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Inside the Third Reich; Memoirs By Albert Speer
Inside the Third Reich Memoirs By Albert Speer Author:Albert Speer Translated from the German by Richard and Clara Winston — Introduction by Eugene Davidson — The original edition of the book was published in Germany in 1969 under the title Erinnerungen — Inside the Third Reich is written in a semi-autobiographical style. While Speer begins with his childhood, he spends most of the memoirs describing his work in t... more »he Nazi hierarchy.
Speer, by his account, entered the Nazi hierarchy by an unusual chain of events. He said that he first joined after attending a rally, at the behest of some of his students, at which Hitler spoke. Early on Speer was used mainly as a driver due to his being the only member with a car in the Wannsee area. As an architect commissioned by the party, he achieved an excellent turnaround time on a building project, which attracted attention from senior leaders. Because Adolf Hitler saw himself as both an architect and artist, he warmed to Speer and gradually brought him into his inner circle.
Due to his relative closeness to Hitler, Speer found himself in an enviable but precarious position. He later remarked, "I would have been Hitler's best friend… if Hitler had been capable of having friends."
His duties until 1942 were occupied exclusively by architectural work, mainly large works that Hitler planned but would never build. Then, after the Minister of Armaments, Fritz Todt, died in a plane crash, Hitler unexpectedly tapped Speer for the position.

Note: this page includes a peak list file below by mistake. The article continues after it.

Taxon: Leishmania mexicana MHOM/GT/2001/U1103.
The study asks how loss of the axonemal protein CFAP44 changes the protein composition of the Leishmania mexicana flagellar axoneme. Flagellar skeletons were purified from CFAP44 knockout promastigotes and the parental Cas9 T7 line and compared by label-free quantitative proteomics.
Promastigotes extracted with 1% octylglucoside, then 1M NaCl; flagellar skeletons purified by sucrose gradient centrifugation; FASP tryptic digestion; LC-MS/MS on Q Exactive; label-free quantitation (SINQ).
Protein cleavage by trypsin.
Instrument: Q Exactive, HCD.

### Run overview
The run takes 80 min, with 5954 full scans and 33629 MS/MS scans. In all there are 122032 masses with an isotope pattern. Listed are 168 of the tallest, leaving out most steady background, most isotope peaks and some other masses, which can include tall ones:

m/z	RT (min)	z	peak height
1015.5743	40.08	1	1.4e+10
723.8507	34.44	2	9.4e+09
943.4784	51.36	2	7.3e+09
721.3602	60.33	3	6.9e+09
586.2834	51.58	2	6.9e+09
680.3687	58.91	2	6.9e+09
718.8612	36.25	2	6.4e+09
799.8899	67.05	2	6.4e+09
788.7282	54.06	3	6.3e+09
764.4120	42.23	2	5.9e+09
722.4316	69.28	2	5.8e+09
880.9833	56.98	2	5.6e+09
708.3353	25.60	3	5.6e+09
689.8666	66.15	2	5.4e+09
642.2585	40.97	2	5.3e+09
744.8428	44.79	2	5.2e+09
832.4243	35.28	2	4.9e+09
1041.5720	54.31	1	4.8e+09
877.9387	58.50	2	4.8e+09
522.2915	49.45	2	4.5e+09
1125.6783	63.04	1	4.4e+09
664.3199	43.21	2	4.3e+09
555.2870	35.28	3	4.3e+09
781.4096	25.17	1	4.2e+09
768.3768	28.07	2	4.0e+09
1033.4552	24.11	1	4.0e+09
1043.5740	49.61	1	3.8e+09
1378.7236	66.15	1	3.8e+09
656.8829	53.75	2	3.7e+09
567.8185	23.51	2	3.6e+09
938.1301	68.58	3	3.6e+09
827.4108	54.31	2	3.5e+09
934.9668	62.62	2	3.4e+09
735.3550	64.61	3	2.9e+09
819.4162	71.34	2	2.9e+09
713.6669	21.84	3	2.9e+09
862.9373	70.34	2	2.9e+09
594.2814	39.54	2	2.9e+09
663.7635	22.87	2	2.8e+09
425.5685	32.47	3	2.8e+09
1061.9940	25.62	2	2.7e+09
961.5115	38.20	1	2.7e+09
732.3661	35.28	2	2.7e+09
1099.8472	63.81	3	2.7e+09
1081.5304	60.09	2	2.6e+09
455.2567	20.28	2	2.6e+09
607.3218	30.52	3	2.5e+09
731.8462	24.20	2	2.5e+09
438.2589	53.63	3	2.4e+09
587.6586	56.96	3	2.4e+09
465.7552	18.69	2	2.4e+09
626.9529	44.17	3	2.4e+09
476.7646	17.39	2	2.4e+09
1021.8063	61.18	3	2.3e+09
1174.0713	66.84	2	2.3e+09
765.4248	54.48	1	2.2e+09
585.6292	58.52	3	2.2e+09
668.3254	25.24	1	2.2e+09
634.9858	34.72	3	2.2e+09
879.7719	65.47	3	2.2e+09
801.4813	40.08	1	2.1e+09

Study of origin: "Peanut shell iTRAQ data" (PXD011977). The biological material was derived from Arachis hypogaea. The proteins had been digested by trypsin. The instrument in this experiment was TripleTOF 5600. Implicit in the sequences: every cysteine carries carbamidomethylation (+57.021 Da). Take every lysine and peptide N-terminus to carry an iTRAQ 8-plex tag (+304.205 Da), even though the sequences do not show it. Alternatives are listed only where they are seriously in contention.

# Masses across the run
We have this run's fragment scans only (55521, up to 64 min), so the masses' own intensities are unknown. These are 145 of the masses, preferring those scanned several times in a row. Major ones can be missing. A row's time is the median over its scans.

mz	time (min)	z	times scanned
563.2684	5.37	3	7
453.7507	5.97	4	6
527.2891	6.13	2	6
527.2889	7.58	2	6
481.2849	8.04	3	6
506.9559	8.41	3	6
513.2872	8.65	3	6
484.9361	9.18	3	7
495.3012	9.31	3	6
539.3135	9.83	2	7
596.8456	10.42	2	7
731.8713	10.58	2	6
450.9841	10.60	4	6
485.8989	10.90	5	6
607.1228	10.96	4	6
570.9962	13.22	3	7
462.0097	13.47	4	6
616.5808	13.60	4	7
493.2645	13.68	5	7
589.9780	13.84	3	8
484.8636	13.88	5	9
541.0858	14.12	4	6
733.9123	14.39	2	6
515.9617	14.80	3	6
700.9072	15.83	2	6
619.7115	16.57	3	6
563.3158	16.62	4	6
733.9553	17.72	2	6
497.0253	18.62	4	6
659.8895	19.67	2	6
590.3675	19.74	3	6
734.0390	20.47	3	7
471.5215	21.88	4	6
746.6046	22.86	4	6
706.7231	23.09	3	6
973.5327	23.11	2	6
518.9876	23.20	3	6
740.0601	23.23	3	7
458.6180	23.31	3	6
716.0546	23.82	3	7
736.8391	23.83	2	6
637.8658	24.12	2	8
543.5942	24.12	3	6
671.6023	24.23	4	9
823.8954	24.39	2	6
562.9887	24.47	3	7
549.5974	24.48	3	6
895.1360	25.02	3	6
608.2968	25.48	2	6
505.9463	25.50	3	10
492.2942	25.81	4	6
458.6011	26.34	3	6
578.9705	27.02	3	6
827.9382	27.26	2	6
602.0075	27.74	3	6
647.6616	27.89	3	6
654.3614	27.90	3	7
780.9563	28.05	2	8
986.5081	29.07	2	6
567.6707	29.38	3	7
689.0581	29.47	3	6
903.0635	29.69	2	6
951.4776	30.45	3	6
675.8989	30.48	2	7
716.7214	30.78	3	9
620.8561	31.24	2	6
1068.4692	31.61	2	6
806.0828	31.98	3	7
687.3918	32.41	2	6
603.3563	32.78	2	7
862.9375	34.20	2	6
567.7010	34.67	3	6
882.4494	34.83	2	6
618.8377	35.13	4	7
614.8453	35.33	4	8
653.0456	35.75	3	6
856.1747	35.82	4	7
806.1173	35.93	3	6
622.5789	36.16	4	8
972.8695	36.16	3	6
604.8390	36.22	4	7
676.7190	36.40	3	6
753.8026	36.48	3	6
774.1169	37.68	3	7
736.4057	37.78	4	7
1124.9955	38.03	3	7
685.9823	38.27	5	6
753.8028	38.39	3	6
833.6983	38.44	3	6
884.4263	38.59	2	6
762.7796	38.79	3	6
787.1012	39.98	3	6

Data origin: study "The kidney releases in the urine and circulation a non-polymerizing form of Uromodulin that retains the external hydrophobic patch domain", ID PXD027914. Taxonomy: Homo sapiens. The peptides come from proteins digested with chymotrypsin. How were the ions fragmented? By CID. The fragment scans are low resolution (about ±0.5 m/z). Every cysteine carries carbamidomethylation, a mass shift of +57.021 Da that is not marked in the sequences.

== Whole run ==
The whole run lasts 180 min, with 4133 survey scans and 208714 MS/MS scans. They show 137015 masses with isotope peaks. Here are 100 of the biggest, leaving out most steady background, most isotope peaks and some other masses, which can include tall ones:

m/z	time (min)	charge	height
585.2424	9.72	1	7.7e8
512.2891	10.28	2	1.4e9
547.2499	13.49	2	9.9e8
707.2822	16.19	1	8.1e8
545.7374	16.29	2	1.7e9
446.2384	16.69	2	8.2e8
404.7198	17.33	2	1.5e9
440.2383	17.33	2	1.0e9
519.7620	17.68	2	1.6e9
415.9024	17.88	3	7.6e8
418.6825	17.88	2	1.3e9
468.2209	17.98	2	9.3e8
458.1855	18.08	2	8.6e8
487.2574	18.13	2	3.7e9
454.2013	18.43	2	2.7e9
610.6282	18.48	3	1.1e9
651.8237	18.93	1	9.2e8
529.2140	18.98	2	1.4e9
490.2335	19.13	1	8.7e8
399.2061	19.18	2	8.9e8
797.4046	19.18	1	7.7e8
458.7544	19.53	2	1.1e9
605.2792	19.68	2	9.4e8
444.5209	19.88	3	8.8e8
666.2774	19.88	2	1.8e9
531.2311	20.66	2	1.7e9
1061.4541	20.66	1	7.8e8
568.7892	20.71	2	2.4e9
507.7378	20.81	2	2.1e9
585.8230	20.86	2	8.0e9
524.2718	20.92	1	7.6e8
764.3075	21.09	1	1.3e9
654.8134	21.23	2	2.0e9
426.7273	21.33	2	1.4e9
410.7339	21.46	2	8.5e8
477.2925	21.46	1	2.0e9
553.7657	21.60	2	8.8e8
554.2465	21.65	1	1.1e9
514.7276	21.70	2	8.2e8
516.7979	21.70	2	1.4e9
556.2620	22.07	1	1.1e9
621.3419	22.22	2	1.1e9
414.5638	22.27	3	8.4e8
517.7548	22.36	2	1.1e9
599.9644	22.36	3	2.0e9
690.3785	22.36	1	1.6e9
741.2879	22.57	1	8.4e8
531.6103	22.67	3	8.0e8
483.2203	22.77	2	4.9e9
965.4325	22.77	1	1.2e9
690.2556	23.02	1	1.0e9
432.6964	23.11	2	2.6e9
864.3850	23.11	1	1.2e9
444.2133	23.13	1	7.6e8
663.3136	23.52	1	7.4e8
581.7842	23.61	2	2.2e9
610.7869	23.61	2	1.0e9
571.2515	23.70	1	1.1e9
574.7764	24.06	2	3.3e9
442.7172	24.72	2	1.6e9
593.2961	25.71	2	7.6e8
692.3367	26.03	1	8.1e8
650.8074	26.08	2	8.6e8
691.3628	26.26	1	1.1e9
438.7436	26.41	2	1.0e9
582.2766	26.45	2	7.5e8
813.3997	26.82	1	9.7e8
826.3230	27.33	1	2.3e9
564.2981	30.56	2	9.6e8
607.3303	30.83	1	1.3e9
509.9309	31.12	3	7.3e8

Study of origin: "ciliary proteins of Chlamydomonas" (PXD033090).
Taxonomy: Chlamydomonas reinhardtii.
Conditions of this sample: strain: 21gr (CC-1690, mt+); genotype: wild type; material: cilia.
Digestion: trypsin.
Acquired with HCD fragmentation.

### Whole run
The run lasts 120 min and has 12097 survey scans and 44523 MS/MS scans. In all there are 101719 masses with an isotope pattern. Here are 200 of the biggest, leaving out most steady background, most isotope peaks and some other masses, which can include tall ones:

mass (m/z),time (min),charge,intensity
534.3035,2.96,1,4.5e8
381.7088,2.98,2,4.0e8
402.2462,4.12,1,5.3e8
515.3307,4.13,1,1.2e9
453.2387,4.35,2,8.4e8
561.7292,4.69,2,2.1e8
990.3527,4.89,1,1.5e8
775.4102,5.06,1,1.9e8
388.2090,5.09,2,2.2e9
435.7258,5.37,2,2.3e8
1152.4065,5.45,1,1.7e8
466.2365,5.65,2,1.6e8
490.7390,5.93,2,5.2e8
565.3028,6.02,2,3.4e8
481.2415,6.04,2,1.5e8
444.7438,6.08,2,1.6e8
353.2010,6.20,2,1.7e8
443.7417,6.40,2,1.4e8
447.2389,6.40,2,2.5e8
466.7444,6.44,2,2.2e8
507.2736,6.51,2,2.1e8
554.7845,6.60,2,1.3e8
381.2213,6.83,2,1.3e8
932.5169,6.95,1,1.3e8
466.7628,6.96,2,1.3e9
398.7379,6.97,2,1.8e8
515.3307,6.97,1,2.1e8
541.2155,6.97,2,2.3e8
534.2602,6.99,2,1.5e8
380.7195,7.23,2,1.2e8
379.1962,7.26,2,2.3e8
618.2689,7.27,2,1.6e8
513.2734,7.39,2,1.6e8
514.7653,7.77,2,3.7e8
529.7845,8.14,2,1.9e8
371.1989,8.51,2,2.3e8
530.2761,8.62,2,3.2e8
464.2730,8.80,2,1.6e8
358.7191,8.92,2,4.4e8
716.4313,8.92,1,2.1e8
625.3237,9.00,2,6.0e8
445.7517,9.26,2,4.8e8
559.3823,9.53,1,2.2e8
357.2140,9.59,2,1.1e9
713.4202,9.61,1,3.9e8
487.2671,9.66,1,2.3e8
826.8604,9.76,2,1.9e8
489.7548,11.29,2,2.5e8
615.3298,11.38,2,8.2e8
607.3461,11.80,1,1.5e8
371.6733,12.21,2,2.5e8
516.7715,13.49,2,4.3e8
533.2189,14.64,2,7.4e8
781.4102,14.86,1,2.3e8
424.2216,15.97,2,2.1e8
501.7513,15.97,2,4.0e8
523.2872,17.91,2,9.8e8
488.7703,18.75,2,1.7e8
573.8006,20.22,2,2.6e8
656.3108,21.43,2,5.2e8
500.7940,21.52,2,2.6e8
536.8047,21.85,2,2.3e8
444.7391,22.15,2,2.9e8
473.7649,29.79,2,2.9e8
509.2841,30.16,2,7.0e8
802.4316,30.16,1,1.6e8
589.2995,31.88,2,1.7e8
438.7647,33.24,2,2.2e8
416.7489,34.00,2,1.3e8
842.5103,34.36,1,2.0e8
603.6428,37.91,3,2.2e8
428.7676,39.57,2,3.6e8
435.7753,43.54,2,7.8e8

Under Speer, German arms production improved greatly. Prior to his appointment, the economy was run by Hermann Göring. However, Göring had fallen out of favor. After a power struggle, Speer managed to get most of the economy under his control. (Some aspects of it had fallen under the control of Heinrich Himmler's secret police, and remained so until the collapse of government.)
Speer introduced economic reforms that the United States and Great Britain had implemented long before—namely, the full mobilization of factories for war purposes and the use of female workers. However, although more arms were produced, by the time Speer accomplished this, the war was already lost. Many people among the Western allies believed that the dictatorship in Germany gave that country's wartime economy frightening advantages by creating great efficiencies throughout the economy (in comparison to the cacophony of forces that shaped the production possibilities curve in democracies). Speer took pains in his memoirs to argue that this theory was not supported by the facts. In fact, he felt that in some ways the democracies ended up with better efficiencies in production than Germany did. He judged that the pathological secrecy and corruption within a dictatorial system more than canceled out the theoretical benefits of greater centralization.
By the end of the war, Speer was disillusioned by the war, by the Nazis, and with Hitler himself. Despite being one of the few people to stay close to Hitler until the end, he sabotaged Hitler's scorched earth policy to prevent the complete destruction of Germany. The main body effectively ends when Speer, by this point having joined Karl Dönitz's government seated in Schleswig-Holstein, receives news of Hitler's death. This is followed by an epilogue dealing with the end of the war in Europe and the resulting Nuremberg Trials, in which Speer is sentenced to a two-decade prison sentence for his actions during the war.
The memoirs Inside the Third Reich end as Speer begins his 20-year term in Spandau Prison.« less